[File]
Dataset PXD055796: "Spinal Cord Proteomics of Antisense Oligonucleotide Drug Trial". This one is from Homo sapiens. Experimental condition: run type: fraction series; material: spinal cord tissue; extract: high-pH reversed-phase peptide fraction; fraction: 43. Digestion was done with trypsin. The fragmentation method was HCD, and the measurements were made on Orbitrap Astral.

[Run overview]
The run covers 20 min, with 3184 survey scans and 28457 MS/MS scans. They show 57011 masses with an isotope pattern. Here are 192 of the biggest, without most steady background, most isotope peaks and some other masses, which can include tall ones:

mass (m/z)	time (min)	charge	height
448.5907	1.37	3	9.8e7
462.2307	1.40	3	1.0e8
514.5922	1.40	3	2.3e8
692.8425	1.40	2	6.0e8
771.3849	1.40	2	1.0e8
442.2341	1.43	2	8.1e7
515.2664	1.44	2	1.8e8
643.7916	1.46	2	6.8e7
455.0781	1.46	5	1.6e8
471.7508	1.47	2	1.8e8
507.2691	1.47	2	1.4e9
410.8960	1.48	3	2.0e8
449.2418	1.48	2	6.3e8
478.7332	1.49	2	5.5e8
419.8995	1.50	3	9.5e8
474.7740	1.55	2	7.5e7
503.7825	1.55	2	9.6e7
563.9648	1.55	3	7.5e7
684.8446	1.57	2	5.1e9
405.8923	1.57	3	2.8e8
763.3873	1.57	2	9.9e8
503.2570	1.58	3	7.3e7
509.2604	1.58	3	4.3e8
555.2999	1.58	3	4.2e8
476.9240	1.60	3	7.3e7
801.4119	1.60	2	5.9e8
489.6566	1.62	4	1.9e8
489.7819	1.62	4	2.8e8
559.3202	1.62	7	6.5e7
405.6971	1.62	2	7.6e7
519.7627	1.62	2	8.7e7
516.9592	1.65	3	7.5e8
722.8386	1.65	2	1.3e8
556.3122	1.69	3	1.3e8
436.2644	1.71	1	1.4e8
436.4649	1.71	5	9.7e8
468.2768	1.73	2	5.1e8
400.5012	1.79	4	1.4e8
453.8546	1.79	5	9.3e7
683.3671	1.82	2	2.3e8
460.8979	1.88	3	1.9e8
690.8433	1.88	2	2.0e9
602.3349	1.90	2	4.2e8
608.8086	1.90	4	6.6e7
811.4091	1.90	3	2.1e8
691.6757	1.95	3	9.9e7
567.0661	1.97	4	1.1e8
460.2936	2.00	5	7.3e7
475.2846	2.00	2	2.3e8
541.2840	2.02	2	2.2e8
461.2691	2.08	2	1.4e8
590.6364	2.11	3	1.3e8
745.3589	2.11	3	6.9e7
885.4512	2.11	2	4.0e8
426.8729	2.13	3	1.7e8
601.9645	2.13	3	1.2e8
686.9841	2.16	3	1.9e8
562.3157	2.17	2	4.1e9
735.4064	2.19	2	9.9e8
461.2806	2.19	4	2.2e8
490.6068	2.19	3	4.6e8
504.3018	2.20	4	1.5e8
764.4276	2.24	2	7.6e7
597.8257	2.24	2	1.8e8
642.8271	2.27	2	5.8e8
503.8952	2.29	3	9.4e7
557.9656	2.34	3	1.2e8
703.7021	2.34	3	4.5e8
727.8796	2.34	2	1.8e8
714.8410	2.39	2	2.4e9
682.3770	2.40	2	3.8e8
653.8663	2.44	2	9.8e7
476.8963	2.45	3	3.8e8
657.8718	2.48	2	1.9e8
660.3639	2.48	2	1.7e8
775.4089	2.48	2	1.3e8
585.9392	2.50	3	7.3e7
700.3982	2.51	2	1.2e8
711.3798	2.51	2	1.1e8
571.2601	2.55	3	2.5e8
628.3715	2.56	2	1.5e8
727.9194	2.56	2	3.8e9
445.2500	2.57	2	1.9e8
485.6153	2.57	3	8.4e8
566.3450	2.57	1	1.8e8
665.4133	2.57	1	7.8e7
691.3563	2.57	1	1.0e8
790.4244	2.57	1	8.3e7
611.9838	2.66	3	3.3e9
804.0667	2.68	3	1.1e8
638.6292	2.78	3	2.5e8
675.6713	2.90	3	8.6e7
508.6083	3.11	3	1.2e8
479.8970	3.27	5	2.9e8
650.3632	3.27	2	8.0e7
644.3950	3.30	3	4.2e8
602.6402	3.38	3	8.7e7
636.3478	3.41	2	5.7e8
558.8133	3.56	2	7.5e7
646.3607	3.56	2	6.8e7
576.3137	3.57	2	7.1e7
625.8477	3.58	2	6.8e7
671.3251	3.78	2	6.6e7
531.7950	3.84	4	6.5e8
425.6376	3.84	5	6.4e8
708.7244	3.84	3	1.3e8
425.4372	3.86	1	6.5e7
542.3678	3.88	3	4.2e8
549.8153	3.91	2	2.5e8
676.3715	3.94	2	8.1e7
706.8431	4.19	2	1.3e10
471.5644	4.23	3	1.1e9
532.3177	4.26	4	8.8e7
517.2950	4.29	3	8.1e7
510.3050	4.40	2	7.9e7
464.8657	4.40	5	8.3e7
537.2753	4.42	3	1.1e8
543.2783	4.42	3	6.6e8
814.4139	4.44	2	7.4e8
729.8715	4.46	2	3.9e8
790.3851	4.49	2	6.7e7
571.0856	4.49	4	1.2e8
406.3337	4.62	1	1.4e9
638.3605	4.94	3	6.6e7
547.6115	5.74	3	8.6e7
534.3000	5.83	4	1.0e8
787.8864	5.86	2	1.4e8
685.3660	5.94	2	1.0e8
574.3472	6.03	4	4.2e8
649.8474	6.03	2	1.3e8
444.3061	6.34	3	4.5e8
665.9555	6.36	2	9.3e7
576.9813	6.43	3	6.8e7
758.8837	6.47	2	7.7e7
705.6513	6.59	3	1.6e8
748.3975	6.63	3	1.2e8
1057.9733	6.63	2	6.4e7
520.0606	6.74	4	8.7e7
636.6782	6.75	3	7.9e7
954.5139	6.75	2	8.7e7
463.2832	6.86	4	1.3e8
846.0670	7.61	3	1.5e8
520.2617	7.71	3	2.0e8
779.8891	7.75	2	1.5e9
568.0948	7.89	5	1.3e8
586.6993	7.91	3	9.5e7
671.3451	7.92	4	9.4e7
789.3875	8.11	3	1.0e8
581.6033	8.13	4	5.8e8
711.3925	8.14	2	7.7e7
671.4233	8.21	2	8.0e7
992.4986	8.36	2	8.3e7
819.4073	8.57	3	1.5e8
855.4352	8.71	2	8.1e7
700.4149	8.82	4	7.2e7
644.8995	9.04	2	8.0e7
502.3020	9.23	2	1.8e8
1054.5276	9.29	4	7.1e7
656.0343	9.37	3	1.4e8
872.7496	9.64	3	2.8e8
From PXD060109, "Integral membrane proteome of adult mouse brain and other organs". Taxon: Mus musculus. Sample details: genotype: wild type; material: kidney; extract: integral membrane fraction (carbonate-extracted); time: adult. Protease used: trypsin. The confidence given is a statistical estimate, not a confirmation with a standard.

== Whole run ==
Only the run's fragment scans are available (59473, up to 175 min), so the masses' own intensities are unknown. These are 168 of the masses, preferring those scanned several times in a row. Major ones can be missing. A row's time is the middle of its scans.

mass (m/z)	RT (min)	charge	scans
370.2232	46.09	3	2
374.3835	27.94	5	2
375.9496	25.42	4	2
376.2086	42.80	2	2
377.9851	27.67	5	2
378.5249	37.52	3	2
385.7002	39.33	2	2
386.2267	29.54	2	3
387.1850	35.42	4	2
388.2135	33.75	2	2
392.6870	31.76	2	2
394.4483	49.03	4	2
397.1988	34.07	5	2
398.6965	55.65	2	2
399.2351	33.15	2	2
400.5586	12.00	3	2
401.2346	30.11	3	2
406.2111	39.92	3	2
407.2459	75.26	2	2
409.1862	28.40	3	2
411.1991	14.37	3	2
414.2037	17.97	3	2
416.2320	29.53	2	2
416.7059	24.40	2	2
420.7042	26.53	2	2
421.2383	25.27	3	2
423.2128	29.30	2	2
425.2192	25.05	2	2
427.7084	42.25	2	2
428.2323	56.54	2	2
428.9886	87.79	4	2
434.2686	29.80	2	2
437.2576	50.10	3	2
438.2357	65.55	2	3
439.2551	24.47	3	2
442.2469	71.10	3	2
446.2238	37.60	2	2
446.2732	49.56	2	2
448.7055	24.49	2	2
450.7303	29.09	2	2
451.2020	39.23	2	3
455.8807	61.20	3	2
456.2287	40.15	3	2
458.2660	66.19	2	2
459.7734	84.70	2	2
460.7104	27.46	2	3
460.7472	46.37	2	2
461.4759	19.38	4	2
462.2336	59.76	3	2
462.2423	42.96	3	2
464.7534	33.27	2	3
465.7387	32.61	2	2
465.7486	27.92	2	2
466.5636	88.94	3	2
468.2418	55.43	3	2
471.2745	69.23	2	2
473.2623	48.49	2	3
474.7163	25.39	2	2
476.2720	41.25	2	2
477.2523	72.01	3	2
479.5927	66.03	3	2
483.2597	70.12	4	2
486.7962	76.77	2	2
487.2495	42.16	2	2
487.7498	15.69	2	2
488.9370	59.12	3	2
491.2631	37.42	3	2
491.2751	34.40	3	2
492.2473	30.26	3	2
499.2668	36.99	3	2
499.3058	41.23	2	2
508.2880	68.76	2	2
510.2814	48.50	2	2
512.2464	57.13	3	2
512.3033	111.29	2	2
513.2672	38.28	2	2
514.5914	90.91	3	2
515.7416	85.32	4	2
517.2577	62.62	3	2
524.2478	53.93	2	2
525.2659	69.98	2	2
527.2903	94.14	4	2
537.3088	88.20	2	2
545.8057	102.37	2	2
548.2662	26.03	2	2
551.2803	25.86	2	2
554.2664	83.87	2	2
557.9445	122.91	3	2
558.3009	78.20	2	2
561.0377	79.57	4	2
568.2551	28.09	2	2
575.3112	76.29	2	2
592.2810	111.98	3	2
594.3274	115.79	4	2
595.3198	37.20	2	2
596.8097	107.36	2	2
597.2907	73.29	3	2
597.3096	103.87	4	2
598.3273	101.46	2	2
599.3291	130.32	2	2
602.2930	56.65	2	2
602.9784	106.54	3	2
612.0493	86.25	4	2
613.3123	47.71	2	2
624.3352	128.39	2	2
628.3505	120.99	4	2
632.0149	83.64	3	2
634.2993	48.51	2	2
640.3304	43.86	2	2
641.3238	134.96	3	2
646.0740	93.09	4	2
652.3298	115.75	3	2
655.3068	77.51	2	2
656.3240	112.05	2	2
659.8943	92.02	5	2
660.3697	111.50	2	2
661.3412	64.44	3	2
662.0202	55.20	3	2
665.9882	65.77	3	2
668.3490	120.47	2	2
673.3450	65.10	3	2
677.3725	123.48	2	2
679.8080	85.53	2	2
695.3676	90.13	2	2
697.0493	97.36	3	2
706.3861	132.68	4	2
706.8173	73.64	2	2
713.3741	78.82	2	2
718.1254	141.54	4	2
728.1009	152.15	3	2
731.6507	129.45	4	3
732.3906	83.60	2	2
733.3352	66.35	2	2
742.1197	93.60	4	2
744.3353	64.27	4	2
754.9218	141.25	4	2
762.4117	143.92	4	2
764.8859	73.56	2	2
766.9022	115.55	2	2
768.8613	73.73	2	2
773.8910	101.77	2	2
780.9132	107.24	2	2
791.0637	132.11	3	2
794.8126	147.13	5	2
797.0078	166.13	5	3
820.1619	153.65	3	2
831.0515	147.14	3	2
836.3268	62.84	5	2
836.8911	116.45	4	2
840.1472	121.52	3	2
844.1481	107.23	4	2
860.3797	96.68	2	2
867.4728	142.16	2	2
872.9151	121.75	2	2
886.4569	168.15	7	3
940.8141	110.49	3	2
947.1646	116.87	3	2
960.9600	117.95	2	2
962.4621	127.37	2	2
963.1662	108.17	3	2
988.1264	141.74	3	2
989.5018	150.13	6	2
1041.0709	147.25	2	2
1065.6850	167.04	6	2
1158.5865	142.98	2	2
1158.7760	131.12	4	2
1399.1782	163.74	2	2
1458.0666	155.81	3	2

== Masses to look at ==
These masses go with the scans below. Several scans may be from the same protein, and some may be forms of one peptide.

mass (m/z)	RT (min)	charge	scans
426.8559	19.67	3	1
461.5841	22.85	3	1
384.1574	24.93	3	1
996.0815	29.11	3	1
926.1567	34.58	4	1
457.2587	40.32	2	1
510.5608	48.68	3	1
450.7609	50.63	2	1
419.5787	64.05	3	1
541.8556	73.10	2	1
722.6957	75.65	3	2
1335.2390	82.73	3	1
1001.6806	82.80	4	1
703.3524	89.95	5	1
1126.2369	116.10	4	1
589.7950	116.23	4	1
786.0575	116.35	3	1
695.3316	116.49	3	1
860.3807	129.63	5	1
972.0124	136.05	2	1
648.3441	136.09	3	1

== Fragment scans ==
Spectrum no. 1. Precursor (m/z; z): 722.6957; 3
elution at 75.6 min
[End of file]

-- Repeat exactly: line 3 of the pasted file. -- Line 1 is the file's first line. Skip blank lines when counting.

The run covers 20 min, with 3184 survey scans and 28457 MS/MS scans. They show 57011 masses with an isotope pattern. Here are 192 of the biggest, without most steady background, most isotope peaks and some other masses, which can include tall ones: